Oversized sweater

Most of my fabric comes to me via my computer, but I am actually not that brave at trying new on-line shops.  I tend to buy fabric from the same few places over and over.  I branched out earlier this year and bought some knits from Craftymamas.  The service was great and the fabrics seem pretty good too, thought this is the first one that I have sewn up.

It is such a pretty orange colour. It wasn't listed as a sweater knit, but when it arrived, it did not seem right for a t-shirt.  It is 100% cotton, no lycra, and so doesn't have great recovery.  It feels soft and cuddly, so I thought I would use it to make a sweater.  

I have been wanting an over-sized sweater, but in spite of my vast pattern collection, did not have a pattern for just what I wanted.  I like some of the indie patterns out there for sweaters, but I am so over taping together pdf patterns, that I didn't buy any of them.  The week I sewed this, Spotlight was having a pattern sale on Simplicity, Kwiksew and New Idea, but I couldn't find one amongst those that I liked.  This surprised me, because I thought Kwiksew were all about the 80s activewear!

In the end, I did a mash up of the Stylearc Lisa t-shirt and the Jalie 2918 men's t-shirt.  Strange combo, but I think it worked!  I knew the shoulders on the Stylearc tee were about where I wanted.  I have very square shoulders, which poke out of dropped shoulder styles, so I only wanted a slightly dropped shoulder.  Then I used the armhole shaping, neckline and sleeve from the men's t-shirt.  I didn't think that this fabric would hem very well, so I sewed hem bands, narrow cuff bands and a neck band.

So now I have a lightweight, snuggly long-sleeved top, that is so comfortable that my children have even worn it to snuggle in, in front of the tv.


Marlborough, Harriet plus more

I had planned to sew 4 garments in August.  Quite realistic plans, or so I thought.  I got one made, and then the demands of life got in the way.  So back to sewing bras.  They are much easier to fit into small chunks of time.  

I always meant to re-visit the Marlborough bra by Orange Lingerie, after my first attempts were too small.  When I got the pattern out and started looking at the different sizes, I realised that my original print-out was not to scale.  Rookie mistake!  I remember that we were in temporary accommodation at the time, and I did not have a printer, so I must have got someone else to print the pattern out for me and then not checked.  Turns out my original size was the correct one, I just needed to print it properly.  I did make a few minor adjustments to the pattern after sewing a muslin.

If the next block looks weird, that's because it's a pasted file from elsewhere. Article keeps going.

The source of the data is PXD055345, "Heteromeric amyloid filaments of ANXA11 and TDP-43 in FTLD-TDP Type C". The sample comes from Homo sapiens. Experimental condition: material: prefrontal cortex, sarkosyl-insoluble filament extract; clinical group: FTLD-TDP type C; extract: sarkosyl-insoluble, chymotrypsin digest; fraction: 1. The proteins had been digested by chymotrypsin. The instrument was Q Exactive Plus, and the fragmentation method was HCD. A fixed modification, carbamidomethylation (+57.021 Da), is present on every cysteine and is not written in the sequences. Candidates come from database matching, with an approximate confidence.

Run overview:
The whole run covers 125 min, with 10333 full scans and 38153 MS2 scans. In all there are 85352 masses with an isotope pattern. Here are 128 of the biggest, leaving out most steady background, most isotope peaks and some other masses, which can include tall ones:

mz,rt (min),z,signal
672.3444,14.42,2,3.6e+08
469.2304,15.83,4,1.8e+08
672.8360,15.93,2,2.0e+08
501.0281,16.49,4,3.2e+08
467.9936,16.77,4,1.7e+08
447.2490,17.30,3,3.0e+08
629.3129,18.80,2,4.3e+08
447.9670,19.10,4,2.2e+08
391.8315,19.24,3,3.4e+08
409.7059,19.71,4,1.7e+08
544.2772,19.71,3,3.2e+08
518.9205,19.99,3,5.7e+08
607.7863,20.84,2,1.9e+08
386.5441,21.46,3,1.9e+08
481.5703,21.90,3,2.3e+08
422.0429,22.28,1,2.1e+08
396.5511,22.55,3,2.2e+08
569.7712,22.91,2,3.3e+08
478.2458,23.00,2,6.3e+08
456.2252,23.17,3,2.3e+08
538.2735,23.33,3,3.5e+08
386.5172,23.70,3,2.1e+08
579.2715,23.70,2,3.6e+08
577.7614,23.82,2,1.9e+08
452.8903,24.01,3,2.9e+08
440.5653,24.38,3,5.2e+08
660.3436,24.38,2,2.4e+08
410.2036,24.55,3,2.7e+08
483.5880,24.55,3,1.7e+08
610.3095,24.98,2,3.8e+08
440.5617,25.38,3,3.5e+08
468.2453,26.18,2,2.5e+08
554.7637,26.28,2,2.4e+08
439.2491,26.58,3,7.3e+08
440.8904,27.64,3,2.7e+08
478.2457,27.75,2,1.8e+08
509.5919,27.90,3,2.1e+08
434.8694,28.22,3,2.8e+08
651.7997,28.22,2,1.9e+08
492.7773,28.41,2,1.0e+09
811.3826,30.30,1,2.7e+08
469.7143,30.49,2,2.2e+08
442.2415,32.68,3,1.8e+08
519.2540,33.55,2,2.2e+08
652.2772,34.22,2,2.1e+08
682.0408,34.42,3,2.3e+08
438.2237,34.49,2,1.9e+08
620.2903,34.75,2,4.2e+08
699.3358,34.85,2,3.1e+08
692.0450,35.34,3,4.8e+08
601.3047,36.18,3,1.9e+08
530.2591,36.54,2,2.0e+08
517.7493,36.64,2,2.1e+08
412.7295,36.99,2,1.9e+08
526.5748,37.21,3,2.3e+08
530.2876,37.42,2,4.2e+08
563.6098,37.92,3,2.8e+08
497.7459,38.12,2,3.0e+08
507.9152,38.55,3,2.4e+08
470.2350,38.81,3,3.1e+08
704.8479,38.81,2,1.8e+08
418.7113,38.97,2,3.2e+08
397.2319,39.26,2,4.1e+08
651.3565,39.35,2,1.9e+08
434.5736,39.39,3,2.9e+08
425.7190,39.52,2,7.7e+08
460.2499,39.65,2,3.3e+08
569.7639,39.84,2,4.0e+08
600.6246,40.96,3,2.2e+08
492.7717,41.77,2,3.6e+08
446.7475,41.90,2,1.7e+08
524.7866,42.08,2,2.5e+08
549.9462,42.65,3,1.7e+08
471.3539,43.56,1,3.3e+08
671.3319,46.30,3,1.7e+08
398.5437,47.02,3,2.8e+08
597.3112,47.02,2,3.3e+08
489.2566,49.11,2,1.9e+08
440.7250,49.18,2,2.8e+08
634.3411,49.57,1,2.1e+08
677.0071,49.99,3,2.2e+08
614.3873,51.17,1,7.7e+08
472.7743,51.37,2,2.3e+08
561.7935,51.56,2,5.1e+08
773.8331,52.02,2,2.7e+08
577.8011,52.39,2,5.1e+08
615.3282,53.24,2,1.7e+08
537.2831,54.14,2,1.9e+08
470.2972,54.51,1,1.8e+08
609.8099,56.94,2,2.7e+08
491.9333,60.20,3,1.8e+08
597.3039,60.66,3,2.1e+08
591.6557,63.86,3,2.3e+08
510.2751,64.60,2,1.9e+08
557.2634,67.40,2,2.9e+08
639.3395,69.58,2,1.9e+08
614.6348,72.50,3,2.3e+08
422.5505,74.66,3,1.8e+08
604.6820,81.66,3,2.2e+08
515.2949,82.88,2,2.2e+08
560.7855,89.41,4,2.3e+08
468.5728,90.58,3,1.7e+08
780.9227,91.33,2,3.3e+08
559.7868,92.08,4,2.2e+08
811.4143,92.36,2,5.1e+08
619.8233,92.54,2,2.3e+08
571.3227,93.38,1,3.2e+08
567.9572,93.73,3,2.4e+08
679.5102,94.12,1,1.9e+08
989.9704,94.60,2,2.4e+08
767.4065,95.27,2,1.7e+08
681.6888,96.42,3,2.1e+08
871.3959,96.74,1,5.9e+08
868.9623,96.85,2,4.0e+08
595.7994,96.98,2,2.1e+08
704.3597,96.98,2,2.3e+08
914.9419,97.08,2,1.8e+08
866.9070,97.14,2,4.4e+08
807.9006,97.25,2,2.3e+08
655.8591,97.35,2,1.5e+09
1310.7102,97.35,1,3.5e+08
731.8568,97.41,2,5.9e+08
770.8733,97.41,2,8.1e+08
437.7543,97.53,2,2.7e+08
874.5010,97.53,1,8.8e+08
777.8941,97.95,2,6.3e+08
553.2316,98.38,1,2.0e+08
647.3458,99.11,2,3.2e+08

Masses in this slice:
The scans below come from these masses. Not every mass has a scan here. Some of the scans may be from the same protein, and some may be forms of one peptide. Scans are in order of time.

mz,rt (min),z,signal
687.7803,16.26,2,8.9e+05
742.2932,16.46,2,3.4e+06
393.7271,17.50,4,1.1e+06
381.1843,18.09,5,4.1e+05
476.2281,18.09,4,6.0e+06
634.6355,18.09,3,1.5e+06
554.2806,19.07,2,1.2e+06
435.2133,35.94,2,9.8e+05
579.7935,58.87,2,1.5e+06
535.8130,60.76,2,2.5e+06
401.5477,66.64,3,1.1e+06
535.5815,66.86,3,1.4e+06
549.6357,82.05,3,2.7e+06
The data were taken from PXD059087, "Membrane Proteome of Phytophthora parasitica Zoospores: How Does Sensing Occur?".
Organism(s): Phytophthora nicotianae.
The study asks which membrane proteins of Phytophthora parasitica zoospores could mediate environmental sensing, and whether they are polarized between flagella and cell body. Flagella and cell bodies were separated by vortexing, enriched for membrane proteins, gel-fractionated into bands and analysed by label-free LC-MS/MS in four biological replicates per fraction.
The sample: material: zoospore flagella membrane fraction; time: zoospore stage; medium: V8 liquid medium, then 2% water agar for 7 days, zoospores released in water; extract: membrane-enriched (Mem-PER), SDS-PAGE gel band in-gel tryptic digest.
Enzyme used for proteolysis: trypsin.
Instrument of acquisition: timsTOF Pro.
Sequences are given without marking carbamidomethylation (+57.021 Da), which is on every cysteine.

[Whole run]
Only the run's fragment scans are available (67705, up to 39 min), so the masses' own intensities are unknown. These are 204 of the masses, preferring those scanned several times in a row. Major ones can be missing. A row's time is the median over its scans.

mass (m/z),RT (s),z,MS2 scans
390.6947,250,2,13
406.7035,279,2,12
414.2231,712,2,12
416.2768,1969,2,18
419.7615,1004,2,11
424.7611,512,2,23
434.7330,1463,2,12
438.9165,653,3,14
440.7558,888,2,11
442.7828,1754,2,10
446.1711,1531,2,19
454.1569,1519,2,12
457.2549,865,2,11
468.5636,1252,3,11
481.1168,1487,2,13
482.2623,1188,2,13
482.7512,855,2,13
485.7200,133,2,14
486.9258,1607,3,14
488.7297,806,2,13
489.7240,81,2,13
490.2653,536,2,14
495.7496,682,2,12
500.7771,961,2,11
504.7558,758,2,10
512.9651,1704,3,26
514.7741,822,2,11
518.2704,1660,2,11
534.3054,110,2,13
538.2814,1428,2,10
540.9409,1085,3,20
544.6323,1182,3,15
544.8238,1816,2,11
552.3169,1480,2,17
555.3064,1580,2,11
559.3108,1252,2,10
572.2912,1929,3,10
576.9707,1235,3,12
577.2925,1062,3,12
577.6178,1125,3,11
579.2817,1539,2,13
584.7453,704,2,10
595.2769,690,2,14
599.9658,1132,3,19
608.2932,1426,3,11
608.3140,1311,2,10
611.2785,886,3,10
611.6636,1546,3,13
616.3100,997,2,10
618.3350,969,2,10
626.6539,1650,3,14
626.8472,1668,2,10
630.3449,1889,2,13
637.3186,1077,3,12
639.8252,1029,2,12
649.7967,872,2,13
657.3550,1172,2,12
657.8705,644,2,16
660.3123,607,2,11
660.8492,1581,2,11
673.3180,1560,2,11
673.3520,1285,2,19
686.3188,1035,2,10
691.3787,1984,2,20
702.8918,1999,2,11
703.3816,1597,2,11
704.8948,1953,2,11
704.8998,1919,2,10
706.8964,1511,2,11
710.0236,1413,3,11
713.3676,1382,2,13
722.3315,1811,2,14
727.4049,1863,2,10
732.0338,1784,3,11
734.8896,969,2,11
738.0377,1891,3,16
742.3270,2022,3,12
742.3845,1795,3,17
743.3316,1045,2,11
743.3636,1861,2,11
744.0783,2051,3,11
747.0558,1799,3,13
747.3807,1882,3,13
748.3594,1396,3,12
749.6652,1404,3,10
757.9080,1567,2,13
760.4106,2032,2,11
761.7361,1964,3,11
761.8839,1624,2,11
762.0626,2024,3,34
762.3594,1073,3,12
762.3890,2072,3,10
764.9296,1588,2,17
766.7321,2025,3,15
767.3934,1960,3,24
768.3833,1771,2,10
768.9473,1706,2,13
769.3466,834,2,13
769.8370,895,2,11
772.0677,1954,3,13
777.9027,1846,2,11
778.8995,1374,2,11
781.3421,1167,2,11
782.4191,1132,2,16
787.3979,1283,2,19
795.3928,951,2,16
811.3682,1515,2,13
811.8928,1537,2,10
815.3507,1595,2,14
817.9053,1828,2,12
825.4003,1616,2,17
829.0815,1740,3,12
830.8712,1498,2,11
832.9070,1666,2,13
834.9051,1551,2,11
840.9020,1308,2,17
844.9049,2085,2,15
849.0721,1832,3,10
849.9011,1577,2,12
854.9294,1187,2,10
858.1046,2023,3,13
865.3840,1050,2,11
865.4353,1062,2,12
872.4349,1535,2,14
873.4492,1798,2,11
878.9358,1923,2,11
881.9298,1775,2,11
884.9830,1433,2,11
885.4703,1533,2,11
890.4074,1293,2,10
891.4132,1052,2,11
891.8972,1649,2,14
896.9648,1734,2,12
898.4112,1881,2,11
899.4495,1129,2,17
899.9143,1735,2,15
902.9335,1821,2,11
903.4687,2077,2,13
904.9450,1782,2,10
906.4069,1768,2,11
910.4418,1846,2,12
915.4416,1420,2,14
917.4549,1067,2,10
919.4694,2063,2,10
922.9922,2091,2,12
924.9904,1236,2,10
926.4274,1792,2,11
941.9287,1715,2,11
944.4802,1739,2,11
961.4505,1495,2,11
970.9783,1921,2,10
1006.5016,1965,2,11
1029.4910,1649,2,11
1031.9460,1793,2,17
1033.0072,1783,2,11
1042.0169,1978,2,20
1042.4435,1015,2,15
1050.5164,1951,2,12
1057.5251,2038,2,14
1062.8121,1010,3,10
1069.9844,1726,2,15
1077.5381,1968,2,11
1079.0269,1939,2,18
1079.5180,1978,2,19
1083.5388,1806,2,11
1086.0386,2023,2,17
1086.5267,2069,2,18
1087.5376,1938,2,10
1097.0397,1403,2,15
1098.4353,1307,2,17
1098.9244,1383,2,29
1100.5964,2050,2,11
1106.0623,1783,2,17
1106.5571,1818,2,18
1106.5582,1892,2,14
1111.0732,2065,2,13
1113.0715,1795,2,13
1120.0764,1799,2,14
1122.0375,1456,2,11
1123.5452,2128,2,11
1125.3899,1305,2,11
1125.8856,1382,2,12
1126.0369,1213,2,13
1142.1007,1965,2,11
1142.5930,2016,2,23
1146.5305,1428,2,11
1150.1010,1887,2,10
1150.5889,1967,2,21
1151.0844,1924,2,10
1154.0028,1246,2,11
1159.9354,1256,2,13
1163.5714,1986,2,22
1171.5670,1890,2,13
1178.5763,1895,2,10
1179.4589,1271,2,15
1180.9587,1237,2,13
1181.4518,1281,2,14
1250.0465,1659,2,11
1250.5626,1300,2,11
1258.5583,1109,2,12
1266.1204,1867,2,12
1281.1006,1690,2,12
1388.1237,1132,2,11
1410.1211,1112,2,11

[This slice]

I used a lingerie lycra for the cups and the band.  This lycra stretches horizontally, but not vertically.  The lace is cut from a pair of French knickers that I never wore.

I did make one modification to the pattern, and combined the side band and the back band pieces.  This makes the band a little stretchier than the original design, but I like my band a little looser, so this is okay.   I made this change because the side seams in bras often irritate me.  Removing the side seam has made this bra super comfy.

I didn't have great colour matching notions.  I dyed the underwire casing and hooks and eyes.  I used ivory straps, but I am annoyed that they don't match as well as I would like.

I used the same materials to make the Harriet bra by Cloth Habit, after ordering matching strapping.

The band sizing on this pattern was different to any other that I have seen, supposedly to match the British bra sizing.  This did not make sense to me, as I thought a UK 34B was also a US 34B.  I usually start with a 34B.  The Harriet sizing put me at a 30DD.

I have found a bra wire that I like and bought it in bulk.  It is an Australian 12B from an Australian manufacturer.  Apparently Australia sizing is a little different than other countries because they use different increments between sizes.  Anyway, this is the wire that I like.  However, when I use patterns for this wire, I have to remove a fair whack of volume from the cup.  I have tried just going down a cup size, but smaller wires dig into me.  Amy provided an image of the wire sizes used to draft her patterns, so I compared my wire to her chart and went with the pattern for her 36 wire.  36B = 34C = 32D = 30DD cup.  So I started with the 30DD.  After making a muslin, I had to make quite a few changes to the pattern, removing volume both vertically and horizontally.  I got there in the end though, and am happy with my final fit.

Again, I eliminated the side seam.

These two bras have quickly become my favourites, being both lightweight and comfy.  They are also the perfect nude colour for me - much better than beige.  This means I was able to wear this slightly sheer top, that I love, but has been hanging in the cupboard unworn because my other bras show through.